Bioplastics to see double-digit growth; must become effective and economical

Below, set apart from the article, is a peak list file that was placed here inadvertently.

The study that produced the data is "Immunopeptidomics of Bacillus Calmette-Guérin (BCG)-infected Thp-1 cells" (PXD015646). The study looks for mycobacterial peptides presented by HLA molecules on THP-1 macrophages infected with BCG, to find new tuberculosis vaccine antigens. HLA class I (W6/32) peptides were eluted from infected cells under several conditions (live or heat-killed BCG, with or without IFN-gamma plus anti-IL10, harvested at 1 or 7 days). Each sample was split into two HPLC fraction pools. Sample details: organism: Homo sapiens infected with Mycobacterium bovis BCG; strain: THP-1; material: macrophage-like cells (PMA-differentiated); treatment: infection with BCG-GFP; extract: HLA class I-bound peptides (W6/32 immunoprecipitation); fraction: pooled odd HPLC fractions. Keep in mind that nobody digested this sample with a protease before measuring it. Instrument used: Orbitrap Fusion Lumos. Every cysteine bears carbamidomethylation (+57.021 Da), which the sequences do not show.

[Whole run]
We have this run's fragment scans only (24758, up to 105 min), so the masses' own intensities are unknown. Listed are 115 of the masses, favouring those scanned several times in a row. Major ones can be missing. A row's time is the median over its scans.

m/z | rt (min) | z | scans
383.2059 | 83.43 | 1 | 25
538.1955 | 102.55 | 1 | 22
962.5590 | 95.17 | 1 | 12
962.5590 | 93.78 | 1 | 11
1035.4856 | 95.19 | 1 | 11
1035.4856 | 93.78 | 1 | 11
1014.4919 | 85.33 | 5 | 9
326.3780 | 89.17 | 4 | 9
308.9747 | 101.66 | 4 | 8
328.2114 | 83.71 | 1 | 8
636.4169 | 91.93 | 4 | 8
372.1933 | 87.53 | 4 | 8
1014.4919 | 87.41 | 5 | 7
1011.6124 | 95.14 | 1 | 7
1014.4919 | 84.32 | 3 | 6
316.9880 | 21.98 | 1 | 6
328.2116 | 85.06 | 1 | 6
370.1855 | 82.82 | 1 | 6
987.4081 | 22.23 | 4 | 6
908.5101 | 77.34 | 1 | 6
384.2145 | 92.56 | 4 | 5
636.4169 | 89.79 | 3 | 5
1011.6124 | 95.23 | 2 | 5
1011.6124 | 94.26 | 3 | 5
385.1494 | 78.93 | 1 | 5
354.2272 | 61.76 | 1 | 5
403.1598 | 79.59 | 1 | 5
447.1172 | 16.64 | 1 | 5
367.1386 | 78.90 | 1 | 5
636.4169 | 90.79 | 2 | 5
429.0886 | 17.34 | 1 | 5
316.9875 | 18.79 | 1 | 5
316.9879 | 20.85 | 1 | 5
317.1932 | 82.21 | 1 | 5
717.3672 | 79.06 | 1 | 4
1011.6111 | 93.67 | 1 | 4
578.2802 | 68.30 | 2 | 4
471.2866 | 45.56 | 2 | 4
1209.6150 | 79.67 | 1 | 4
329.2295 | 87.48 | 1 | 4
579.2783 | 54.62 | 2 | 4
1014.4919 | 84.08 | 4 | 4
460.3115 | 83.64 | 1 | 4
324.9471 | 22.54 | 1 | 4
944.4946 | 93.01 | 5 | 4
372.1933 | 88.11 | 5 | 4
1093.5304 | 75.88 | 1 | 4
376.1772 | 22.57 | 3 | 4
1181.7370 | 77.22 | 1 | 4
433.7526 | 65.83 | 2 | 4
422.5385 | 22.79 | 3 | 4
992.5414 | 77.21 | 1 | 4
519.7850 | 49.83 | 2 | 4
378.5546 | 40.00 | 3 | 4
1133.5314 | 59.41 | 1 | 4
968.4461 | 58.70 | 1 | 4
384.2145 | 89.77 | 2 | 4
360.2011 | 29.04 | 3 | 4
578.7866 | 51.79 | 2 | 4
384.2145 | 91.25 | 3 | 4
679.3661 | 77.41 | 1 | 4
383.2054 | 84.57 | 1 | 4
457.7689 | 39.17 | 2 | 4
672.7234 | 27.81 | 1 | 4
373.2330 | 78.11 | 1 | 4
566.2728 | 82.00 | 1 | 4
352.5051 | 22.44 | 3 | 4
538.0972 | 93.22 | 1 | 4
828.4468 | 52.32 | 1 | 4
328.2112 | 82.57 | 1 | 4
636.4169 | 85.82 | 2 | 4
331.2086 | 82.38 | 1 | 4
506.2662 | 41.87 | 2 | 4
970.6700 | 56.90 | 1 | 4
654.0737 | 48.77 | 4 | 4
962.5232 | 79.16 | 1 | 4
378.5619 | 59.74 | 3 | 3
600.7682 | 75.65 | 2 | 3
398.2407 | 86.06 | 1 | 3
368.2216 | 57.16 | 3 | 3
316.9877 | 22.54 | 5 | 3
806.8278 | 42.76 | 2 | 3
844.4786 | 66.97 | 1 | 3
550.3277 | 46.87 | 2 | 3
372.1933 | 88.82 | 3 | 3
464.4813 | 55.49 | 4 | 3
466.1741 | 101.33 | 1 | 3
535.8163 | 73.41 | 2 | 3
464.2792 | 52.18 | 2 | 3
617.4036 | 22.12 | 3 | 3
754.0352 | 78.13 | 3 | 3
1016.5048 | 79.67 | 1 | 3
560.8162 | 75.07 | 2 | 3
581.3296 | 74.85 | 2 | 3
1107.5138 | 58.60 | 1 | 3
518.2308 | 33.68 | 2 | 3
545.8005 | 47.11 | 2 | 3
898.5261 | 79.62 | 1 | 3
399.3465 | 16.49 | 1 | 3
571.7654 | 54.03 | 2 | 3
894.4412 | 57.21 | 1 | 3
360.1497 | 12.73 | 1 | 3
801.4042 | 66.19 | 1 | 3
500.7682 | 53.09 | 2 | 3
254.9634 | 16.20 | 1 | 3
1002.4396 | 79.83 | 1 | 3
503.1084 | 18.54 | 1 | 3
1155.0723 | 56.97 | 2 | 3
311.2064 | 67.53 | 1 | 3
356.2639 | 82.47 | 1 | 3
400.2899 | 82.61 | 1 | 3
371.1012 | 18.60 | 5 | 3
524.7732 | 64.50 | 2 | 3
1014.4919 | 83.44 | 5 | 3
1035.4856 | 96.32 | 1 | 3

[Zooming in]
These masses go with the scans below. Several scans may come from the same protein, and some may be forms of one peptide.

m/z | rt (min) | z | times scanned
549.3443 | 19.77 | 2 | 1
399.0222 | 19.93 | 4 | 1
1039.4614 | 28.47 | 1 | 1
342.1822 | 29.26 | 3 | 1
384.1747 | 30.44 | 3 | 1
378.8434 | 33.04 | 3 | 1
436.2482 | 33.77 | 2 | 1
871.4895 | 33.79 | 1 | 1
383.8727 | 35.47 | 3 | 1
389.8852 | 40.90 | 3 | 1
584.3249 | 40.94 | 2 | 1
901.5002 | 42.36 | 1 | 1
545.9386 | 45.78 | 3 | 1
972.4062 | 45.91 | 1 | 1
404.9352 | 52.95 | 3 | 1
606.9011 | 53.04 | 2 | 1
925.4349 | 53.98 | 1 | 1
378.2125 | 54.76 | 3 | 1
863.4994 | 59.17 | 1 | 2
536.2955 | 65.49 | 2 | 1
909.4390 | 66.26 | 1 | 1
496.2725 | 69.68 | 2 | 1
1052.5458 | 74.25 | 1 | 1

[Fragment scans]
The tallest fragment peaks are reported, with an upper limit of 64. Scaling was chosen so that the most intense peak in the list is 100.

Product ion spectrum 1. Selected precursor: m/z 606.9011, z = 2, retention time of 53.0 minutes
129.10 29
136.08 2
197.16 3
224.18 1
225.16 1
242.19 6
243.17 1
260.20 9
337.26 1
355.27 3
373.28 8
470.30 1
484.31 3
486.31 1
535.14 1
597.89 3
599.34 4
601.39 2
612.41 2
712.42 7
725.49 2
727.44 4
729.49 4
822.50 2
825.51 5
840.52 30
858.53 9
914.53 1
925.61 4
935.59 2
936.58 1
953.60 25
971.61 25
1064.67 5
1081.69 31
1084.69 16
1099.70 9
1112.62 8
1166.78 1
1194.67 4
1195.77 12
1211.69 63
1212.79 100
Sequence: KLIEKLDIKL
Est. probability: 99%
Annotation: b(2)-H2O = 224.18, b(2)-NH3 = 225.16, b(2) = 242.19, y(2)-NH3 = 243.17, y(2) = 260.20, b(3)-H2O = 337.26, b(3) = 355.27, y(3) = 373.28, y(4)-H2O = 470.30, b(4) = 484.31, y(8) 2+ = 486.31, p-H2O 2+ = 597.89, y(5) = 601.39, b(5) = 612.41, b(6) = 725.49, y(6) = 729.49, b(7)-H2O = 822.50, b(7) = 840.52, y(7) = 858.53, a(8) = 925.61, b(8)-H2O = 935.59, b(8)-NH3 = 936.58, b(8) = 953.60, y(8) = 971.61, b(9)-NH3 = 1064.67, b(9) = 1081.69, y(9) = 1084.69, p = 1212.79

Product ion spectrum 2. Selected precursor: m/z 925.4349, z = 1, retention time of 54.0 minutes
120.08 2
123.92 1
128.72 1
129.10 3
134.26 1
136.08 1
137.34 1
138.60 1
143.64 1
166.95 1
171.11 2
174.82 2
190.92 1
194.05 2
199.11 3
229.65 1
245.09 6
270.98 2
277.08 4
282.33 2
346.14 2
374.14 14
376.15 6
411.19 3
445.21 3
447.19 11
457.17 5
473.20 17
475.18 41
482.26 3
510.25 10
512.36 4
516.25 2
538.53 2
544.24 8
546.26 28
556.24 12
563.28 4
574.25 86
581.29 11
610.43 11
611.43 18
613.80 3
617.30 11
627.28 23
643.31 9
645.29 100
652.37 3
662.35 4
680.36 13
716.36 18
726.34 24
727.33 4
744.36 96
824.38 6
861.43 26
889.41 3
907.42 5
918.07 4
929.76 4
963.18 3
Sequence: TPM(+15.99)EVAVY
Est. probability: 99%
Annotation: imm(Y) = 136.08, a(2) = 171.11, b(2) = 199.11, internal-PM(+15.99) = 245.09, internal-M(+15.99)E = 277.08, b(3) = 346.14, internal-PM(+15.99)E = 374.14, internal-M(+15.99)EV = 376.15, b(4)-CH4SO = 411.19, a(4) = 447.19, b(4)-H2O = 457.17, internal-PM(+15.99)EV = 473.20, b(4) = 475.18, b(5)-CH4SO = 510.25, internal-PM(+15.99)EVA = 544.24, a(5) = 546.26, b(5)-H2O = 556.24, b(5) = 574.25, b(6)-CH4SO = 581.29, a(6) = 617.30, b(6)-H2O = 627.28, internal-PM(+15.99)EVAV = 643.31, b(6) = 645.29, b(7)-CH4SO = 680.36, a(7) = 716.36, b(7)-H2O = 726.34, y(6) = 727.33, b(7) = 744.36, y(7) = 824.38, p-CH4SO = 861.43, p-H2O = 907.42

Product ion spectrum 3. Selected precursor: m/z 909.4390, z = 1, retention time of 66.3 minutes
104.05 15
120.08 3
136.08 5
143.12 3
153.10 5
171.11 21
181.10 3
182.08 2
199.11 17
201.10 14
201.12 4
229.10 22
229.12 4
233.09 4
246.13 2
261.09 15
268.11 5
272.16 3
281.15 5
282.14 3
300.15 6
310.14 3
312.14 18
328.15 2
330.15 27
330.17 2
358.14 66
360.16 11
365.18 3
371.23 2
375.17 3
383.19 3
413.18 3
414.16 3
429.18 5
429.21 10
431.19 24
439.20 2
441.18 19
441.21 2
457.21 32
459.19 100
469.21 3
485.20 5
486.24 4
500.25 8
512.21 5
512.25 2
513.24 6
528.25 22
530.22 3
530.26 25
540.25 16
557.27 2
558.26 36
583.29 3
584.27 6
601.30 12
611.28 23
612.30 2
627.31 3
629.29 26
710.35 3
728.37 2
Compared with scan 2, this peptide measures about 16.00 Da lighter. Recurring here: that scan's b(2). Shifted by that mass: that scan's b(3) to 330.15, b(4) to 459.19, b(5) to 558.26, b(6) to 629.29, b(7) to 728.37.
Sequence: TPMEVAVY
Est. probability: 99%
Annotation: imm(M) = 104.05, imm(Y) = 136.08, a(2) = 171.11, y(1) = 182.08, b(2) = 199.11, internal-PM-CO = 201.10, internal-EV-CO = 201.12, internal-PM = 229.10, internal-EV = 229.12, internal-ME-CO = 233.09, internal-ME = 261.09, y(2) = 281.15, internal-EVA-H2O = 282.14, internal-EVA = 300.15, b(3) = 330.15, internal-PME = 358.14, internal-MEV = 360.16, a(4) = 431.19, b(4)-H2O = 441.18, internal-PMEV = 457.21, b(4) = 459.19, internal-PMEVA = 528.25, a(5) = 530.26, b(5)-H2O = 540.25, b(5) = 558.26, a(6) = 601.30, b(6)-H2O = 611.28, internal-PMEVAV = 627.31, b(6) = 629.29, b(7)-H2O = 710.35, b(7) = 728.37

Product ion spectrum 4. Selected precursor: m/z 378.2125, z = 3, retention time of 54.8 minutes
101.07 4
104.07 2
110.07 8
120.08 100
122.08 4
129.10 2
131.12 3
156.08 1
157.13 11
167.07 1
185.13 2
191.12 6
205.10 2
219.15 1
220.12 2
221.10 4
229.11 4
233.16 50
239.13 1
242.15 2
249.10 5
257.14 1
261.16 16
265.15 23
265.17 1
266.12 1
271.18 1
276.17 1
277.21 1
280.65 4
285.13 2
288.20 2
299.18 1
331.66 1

Bioplastics are set to see double-digit growth but they must become effective and economical, not just ecologically sound as per a new report by Lux Research. The study said that biopolymers currently have just a one per cent value share of the $1.6 trillion annual global plastics market and around 0.1 per cent in volume terms. Biopolymers' current performance is worse compared to their conventional counterparts on every dimension except the ecological. Food packaging is one of a growing number of industries where the development and growth of bioplastics is being scrutinised with interest. But despite these challenges, growing consumer demand and the continued volatility of oil prices still means the outlook for bioplastics is buoyant, said the report. Even so, their impact is likely to remain limited far into the future. However, in order for biopolymers to fulfil their potential they must be effective, with their performance levels equivalent or superior to conventional materials. This includes such attributes as temperature tolerance, physical strength, crystallinity and hardness, said the study. Factors such as unit cost, functional lifetime and end-of-life value are all important when considering the economic competitiveness of biopolymers. To improve market penetration in the near-term, developers should focus on applications where effective performance is a secondary consideration (as in single-use applications); economic impact is minimal and ecological profile merits a premium. Many plastic products – including some packaging – are over-engineered and this give biopolymer suppliers the opportunity “to work with buyers to target the optimal level of performance, while offering more ecologically sound products that appeal to consumers”, said the report. In the short-term, the cost of biopolymers will limit them to niche applications. Although the performance of some biopolymers like polylactic acid (PLA) can match their petroleum-based counterparts, these materials cost nearly twice as much, as long as oil is below $100/barrel.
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